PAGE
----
The Farley surname dates back to Normany, France. Walter de Falaise (1014) left France and moved to England. The current spelling came about in the year 1200. Over the years the Farleys moved on, some to Scotland, others to Ireland, and others to the New World.
The Farleys who settled in England became part of the Anglo-Norman aristocracy. The Anglo-Normans were Catholic and during the War of the Roses (1455-1487) many emigrated to Ireland, particularly County Meath.
The Farleys also settled in County Antrim, Dublin, and County Cork. It would have been from there that the Farleys emigrated to Galway.
The Goreys (variation: Gorry) settled in County Kildare and County Kilkenny. The Goreys married into the Farley family.
During the time of Oliver Cromwell, and the parliamentary government (1599-1658), Galway suffered considerably. All Catholics were expelled from the town during these years, and the great townhouses of the 14 founding families of Galway were confiscated and given to soldiers of the occupying forces in lieu of pay. They quickly fell into ruin as the prosperity of the town declined. The parliamentary government confiscated 11 million acres of land from the Catholics. Twenty percent of the land was left to the Catholics, the worst land in Ireland. This led to a Protestant ascendency.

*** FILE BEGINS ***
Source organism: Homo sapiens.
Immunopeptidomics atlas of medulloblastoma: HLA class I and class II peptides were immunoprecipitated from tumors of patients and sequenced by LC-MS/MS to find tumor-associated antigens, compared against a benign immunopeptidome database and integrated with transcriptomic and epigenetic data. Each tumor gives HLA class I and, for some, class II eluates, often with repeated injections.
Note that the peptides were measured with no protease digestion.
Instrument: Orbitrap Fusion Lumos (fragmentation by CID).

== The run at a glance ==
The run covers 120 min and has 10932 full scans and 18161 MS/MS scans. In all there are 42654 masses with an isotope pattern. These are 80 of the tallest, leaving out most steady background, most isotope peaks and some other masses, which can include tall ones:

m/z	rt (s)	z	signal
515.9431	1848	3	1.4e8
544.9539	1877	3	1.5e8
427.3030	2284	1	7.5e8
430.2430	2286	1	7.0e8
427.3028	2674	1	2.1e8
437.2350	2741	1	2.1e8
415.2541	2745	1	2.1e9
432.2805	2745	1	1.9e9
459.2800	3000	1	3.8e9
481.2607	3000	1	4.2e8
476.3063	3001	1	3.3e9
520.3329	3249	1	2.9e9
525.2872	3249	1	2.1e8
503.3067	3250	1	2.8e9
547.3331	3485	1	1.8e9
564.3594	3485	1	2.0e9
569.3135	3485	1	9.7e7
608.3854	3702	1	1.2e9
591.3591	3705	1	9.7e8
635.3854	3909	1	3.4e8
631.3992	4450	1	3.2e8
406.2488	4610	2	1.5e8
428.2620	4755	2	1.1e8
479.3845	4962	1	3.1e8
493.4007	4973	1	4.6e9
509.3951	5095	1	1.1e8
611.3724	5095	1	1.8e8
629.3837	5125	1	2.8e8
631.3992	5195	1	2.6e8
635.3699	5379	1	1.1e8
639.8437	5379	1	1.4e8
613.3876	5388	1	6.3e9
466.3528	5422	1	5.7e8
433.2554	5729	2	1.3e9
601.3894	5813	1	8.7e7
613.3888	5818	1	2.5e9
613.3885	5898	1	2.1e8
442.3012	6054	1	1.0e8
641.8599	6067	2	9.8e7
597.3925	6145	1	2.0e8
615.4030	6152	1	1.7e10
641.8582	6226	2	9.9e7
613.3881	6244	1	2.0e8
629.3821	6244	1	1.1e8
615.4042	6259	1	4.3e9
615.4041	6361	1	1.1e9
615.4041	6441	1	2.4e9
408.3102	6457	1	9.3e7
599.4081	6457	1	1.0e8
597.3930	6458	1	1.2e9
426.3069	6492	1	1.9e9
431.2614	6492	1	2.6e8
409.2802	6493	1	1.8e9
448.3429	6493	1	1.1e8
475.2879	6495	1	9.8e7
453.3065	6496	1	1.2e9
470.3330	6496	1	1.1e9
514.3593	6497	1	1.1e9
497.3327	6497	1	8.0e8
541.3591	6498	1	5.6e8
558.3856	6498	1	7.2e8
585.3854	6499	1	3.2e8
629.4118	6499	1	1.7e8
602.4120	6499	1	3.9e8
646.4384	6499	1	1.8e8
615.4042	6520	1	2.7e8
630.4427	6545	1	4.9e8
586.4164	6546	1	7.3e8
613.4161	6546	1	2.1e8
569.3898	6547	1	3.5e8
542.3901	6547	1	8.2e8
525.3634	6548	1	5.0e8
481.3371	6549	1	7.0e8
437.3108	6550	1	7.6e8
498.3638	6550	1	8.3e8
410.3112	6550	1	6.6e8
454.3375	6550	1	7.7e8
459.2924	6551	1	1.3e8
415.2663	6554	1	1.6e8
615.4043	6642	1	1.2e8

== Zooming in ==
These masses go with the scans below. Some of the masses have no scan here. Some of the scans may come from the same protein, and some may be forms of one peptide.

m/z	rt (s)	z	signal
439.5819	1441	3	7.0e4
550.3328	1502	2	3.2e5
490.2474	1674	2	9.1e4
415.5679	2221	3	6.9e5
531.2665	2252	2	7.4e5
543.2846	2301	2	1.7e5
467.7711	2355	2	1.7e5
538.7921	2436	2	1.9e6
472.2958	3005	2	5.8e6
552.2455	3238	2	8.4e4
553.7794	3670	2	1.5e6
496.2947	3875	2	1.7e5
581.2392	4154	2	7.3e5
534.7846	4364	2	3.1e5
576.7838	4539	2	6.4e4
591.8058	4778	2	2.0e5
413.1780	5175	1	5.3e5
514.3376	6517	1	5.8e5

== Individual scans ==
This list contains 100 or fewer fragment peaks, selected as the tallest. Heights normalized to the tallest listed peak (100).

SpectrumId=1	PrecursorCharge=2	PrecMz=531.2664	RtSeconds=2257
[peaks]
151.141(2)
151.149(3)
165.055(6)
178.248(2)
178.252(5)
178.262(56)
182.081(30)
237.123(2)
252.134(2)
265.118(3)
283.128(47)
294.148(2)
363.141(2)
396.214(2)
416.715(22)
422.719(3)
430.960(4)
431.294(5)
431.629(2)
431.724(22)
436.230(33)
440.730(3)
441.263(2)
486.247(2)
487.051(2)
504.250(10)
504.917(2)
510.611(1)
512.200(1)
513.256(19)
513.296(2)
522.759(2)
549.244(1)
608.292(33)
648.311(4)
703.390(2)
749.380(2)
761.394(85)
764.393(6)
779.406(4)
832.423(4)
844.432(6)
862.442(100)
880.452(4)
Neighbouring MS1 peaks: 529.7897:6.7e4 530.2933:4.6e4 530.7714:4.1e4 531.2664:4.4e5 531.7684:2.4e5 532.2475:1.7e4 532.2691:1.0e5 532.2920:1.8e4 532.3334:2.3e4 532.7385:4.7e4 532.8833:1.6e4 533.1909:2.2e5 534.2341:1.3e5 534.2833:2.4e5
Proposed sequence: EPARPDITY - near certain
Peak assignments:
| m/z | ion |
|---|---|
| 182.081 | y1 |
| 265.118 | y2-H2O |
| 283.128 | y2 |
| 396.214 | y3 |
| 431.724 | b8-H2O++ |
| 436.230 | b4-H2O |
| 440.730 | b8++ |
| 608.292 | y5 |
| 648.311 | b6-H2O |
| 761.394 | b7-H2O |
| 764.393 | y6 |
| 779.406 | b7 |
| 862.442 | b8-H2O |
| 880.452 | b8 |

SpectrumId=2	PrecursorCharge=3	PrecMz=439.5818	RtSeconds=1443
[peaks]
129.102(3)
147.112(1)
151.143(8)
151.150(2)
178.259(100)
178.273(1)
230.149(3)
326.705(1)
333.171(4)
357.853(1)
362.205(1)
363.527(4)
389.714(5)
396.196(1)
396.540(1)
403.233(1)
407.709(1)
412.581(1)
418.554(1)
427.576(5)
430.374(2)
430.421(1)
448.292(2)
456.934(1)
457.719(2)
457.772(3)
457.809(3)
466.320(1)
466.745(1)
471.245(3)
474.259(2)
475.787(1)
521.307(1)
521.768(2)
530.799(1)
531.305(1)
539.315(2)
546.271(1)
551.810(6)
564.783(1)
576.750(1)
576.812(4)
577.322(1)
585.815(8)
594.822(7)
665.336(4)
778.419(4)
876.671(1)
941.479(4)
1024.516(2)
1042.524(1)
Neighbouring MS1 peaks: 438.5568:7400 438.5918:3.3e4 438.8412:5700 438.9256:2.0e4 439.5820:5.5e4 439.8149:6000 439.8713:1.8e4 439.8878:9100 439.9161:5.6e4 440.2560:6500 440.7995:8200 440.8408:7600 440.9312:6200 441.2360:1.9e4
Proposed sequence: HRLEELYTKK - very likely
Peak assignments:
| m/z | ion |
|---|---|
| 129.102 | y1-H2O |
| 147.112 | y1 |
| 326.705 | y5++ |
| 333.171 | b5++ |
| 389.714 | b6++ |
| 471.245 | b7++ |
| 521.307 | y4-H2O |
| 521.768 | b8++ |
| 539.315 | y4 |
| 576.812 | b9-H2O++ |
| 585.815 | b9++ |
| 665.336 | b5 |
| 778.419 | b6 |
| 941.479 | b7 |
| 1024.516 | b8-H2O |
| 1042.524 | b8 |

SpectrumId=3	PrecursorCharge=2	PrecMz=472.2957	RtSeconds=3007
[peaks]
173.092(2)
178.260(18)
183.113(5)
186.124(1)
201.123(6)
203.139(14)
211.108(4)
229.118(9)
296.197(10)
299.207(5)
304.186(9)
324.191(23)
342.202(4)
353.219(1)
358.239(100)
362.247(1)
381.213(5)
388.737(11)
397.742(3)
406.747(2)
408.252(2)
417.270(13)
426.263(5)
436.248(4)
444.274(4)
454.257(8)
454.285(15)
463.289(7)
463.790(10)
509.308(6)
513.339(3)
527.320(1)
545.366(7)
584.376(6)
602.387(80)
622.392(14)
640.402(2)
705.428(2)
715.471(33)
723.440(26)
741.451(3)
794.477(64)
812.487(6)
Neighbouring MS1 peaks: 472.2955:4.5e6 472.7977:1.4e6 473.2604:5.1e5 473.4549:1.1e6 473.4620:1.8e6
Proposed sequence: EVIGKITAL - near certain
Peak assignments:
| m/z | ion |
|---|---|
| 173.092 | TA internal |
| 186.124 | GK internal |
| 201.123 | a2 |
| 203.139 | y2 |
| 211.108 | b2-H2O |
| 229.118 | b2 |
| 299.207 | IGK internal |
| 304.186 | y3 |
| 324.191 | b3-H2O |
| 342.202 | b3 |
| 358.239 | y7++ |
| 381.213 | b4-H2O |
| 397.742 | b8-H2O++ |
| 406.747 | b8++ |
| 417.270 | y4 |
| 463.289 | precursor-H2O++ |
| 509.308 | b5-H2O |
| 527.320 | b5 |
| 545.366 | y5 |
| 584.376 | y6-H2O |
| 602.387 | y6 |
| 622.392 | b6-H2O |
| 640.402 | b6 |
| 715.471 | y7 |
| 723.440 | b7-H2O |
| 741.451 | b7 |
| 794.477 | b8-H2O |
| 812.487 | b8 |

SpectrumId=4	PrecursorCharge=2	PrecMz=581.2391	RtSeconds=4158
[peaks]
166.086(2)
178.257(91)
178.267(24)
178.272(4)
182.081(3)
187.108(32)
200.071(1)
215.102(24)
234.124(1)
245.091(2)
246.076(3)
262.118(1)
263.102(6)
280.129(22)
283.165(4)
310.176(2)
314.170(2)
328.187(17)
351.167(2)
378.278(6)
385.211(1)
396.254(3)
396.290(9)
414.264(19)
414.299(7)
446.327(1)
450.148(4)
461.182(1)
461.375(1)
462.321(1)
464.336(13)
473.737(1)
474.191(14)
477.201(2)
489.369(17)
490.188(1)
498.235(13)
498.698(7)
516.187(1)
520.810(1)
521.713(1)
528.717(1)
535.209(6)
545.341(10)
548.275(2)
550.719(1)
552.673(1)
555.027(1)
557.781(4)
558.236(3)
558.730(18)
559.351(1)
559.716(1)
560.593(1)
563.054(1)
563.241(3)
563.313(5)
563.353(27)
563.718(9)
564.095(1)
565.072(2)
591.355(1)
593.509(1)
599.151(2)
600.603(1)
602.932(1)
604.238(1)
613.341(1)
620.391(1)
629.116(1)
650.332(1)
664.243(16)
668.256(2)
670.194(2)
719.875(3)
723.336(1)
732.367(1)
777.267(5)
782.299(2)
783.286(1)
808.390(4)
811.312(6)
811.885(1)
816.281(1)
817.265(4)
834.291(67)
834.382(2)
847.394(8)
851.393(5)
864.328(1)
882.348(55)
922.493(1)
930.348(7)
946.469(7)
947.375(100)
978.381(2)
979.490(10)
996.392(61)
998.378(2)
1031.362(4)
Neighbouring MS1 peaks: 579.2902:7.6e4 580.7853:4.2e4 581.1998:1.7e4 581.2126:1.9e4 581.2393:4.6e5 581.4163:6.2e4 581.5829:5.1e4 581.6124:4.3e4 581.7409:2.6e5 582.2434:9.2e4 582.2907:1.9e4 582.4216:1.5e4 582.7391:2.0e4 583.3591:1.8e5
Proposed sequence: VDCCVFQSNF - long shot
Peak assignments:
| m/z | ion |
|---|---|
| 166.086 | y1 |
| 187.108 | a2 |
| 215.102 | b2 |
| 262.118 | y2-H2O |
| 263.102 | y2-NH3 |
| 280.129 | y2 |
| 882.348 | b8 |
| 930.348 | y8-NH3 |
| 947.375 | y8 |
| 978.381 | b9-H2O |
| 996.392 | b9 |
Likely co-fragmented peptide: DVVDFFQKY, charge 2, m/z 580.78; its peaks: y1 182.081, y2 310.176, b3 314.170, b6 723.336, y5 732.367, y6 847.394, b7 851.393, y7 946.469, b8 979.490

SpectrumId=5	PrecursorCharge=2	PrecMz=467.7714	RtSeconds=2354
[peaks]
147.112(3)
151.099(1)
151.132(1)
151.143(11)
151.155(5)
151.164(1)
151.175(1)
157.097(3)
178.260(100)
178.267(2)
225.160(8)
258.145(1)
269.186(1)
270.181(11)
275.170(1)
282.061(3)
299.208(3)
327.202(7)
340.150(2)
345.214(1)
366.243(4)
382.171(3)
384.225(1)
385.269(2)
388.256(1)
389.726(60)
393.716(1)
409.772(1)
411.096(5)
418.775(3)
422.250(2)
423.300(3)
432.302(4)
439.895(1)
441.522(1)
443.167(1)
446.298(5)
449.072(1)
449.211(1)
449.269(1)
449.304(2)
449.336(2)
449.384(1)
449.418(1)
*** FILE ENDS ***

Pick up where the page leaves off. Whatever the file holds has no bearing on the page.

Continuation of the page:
After the Restoration of Charles II in 1660, Galway looked to recover its former position of wealth. Later, the war between William of Orange (Protestant) and James II (Catholic), Charles' brother, brought the economic recovery to an end. Under the 1704 Penal Laws, which at first were rigorously enforced, Catholics suffered severely in relation to education, ownership of property and civil rights. Savage laws were passed against the Catholics. Their lands were confiscated in full, they weren't allowed to own land or hold office, they couldn't practice law, they weren't allowed an education, and they could not bear arms. Many Catholics left Ireland for the New World during these years.
Galway was constructed in 1124 by the King of Connacht. Galway lay in the túath of Clann Fhergail, which covered the parishes of St. Nicholas (the medieval city), Roscam and part of Baile an Chláir/Claregalway parish. The district was held by the Ó hAllmhuráin (O'Halloran) clan until the Norman invasion of Connacht in the 1230s. This may be when the first Farleys arrived in the area from Normandy, via England.
Galway thrived under the de Burghs in the 1200's, and became a small walled town. In the late 1300's and early 1400's the English-oriented merchant families were anxious to have control over their own affairs and became independent of the de Burghs. After achieving independence, Galway became culturally and politically isolated from the surrounding Gaelic and Gaelic-Norman territories.